The committee made the point that in relation to its previous statutory functions, the Security Service is essentially a self-tasking organisation and that therefore any legislation should make it clear that the service, in its work on serious organised crime, would be acting in support of the law enforcement organisations. Indeed, that is what the Security Service Act 1996 does. In addition, that Act gives to the Director General of the Security Service the duty of ensuring that there are arrangements, agreed with the person designated by the Secretary of State, for co-ordinating the activities of the service in connection with the fight against serious organised crime with the activities of police forces and other law enforcement agencies. This Bill makes it clear that the person designated by the Secretary of State will be the director general of the National Criminal Intelligence Service.

So the effect of the Security Service Act 1996 and this Bill is to lay a duty on the directors general of the Security Service and the NCIS in respect of co-ordination between the Security Service and the law enforcement agencies, which include Customs and Excise. The Intelligence and Security Committee will thus, I believe, be interested in seeing how that co-ordination works and how the relationship between the Security Service and the NCIS continues to develop. I believe that it will also be interested in how the service authority for the NCIS fulfils its role. That is a matter which could have a key impact on the activities of the intelligence and security services.

With regard to Part II of the Bill, parliamentary scrutiny of the national crime squad will primarily be the responsibility of the Home Affairs Select Committee. The interest of the Intelligence and Security Committee will be to see that the working arrangements for the squad enable the intelligence and security agencies to pursue their supporting roles effectively.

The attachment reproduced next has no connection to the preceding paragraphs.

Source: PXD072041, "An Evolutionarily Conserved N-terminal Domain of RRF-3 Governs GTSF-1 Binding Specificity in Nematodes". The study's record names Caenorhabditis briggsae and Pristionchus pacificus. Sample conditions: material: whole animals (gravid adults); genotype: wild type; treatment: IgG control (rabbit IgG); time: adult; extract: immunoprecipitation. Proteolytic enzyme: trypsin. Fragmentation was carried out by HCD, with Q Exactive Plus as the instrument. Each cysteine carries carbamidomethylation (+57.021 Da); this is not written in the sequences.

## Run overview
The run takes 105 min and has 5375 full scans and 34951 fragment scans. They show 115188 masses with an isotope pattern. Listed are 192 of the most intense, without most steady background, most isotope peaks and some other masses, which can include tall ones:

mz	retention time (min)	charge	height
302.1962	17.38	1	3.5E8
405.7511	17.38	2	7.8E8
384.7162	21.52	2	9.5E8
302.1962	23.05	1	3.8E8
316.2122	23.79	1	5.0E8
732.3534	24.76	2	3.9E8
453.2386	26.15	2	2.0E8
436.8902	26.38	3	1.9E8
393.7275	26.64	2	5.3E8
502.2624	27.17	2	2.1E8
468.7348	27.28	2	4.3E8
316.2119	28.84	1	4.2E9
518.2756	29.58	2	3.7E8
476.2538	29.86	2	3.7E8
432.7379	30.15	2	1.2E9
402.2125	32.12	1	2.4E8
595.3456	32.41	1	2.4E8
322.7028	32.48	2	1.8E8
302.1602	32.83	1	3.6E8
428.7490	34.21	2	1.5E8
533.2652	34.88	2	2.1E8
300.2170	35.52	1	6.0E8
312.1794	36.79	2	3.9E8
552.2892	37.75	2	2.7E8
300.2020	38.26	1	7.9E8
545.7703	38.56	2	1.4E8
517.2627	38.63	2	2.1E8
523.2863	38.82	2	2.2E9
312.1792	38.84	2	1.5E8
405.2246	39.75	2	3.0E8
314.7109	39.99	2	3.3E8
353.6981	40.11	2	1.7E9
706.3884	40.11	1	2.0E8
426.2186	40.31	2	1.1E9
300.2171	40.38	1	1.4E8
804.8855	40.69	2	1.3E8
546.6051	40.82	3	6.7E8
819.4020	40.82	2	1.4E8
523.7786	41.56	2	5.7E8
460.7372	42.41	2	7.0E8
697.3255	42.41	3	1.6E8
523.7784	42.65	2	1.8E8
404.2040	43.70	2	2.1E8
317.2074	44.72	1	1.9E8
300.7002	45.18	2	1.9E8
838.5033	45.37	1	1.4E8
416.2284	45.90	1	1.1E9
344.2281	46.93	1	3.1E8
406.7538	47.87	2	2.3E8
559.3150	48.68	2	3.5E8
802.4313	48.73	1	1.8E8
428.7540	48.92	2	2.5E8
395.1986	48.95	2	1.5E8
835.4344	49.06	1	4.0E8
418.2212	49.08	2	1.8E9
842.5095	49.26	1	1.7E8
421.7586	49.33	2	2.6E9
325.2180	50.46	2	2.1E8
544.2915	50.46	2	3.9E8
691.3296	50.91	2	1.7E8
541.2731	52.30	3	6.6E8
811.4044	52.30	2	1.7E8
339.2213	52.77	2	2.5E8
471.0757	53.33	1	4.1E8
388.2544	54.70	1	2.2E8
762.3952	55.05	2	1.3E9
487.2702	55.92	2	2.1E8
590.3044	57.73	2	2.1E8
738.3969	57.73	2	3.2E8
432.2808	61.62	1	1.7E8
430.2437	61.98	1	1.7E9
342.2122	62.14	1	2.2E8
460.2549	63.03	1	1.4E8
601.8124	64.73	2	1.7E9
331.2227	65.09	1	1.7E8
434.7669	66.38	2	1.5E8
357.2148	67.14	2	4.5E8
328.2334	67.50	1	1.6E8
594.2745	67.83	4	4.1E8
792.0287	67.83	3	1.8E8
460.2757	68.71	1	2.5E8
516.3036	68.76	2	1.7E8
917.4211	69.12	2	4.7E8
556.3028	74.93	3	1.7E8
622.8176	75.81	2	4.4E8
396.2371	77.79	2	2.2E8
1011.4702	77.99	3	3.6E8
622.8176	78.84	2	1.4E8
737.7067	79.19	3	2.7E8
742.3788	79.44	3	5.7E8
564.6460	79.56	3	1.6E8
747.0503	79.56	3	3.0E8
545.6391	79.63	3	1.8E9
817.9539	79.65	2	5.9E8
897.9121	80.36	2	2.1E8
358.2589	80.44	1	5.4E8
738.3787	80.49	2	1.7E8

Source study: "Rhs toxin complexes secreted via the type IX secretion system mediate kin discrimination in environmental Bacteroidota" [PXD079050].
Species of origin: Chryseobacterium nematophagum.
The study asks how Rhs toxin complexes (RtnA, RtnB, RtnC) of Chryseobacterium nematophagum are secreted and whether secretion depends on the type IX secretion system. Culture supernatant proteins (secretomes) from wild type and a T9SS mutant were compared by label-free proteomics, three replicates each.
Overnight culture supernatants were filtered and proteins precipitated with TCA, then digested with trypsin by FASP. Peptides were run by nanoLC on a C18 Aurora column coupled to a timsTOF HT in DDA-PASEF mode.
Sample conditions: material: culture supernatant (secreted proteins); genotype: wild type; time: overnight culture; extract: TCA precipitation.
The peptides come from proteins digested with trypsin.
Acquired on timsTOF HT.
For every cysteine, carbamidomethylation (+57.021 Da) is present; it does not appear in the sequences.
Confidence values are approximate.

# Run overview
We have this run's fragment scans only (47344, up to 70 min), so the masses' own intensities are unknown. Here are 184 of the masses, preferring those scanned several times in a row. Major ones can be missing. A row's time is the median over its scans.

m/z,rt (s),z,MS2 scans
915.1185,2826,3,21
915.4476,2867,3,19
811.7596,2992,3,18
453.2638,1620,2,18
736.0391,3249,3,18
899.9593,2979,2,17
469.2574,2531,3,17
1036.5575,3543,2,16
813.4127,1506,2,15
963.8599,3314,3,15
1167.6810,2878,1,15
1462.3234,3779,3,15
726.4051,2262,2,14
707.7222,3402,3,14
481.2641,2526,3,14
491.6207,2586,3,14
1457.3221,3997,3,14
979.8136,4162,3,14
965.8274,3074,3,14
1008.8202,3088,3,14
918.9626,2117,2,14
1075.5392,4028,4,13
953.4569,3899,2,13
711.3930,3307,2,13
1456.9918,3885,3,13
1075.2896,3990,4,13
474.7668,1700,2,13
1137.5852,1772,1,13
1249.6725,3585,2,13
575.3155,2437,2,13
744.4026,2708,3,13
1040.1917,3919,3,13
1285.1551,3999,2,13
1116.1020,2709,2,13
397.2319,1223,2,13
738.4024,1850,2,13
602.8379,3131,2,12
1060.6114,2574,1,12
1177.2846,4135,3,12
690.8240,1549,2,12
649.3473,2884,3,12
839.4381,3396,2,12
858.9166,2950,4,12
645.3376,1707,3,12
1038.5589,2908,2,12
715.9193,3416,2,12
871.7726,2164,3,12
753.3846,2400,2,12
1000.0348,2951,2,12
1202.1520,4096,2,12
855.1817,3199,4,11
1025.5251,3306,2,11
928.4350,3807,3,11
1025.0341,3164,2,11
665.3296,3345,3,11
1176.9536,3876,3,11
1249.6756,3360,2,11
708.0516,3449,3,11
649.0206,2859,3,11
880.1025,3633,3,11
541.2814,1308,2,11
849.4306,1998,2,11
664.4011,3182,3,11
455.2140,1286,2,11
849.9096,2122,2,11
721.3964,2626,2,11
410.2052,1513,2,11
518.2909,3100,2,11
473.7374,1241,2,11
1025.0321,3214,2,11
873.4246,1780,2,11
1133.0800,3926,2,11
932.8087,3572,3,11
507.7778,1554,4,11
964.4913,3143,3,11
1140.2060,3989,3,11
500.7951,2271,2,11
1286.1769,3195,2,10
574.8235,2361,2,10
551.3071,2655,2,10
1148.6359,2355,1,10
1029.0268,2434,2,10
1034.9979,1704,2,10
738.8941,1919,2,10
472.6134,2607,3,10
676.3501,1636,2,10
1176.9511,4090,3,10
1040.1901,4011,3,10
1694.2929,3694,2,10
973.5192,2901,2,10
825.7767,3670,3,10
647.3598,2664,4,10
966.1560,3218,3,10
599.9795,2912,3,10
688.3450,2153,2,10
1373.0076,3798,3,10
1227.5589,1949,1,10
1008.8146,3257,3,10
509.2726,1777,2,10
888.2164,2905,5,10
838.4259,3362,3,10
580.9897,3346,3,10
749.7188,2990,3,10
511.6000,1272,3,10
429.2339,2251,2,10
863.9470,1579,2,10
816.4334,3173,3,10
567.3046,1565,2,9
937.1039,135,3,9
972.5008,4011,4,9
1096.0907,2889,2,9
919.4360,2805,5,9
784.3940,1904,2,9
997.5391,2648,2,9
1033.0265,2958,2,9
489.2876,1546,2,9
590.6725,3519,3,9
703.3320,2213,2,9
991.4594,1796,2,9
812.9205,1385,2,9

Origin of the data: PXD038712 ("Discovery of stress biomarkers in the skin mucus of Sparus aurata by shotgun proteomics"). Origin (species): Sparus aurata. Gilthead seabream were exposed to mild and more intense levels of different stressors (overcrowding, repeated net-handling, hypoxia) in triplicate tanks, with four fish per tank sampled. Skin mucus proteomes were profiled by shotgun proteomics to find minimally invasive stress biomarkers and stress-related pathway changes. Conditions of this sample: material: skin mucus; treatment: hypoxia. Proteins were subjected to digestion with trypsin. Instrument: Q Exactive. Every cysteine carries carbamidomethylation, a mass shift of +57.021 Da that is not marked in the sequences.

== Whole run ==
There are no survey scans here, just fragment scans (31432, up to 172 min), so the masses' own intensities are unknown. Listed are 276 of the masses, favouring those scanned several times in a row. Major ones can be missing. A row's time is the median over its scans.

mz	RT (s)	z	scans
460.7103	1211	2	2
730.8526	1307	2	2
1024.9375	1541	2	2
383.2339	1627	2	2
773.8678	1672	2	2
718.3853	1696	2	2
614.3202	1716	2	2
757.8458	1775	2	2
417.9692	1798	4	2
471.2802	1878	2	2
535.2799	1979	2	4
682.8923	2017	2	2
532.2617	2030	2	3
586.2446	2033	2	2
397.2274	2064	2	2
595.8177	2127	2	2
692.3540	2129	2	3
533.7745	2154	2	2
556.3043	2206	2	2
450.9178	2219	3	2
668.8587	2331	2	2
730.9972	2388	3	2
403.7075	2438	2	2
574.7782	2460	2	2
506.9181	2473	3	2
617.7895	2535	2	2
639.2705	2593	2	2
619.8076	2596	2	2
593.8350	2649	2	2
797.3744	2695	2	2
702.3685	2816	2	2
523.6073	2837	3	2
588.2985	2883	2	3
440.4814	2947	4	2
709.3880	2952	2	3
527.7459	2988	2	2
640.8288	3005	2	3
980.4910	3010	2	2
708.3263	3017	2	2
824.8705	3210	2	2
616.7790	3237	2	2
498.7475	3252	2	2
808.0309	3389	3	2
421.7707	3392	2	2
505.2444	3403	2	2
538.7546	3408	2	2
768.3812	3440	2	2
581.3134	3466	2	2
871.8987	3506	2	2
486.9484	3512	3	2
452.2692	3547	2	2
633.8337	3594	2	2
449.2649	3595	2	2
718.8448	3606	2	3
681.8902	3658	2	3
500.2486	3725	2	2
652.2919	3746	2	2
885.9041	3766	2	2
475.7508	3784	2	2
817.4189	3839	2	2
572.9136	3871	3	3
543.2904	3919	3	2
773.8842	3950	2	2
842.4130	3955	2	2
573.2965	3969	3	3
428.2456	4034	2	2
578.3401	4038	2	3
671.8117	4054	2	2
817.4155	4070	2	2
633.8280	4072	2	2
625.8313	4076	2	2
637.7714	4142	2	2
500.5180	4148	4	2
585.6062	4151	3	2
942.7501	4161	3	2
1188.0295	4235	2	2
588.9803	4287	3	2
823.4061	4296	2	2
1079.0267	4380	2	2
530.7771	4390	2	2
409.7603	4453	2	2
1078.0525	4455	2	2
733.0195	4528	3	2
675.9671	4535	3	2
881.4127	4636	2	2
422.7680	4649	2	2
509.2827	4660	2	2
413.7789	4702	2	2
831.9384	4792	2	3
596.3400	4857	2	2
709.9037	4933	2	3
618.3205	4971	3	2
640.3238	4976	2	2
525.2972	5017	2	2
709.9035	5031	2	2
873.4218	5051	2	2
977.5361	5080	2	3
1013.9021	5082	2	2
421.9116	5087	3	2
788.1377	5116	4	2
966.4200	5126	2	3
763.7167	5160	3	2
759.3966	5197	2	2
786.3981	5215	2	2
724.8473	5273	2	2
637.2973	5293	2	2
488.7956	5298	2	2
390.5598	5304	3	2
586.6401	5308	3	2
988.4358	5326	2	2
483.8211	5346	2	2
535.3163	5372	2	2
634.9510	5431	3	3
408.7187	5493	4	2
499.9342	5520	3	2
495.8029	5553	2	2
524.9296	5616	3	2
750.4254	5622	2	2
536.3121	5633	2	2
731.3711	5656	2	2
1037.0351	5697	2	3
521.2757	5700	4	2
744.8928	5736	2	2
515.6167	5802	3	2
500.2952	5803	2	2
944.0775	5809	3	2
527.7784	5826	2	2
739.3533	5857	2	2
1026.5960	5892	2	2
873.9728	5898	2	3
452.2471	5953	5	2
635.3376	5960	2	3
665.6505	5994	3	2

I welcome the fact that Part III of the Bill makes statutory the authority to grant intrusive surveillance warrants. I believe that is overdue. The Intelligence and Security Committee, in its annual report in 1995, drew

11 Nov 1996 : Column 809

attention to the difference between the arrangements by which the intelligence and security agencies must obtain warrants signed by the Secretary of State and those applied to the police by which action can be authorised by a senior police officer. Broadly speaking, the Bill perpetuates that difference. It means that it will be much easier for a police officer to obtain an authorisation than for a member of one of the intelligence and security agencies.

The question that I wish to address to my noble friend the Minister is whether that could lead, where the Security Service and the police are both working on a criminal case, to a tendency for it to be agreed between them that the police will seek authorisation in a situation in which it would be more appropriate for the request to come from the Security Service. Might such a bias develop?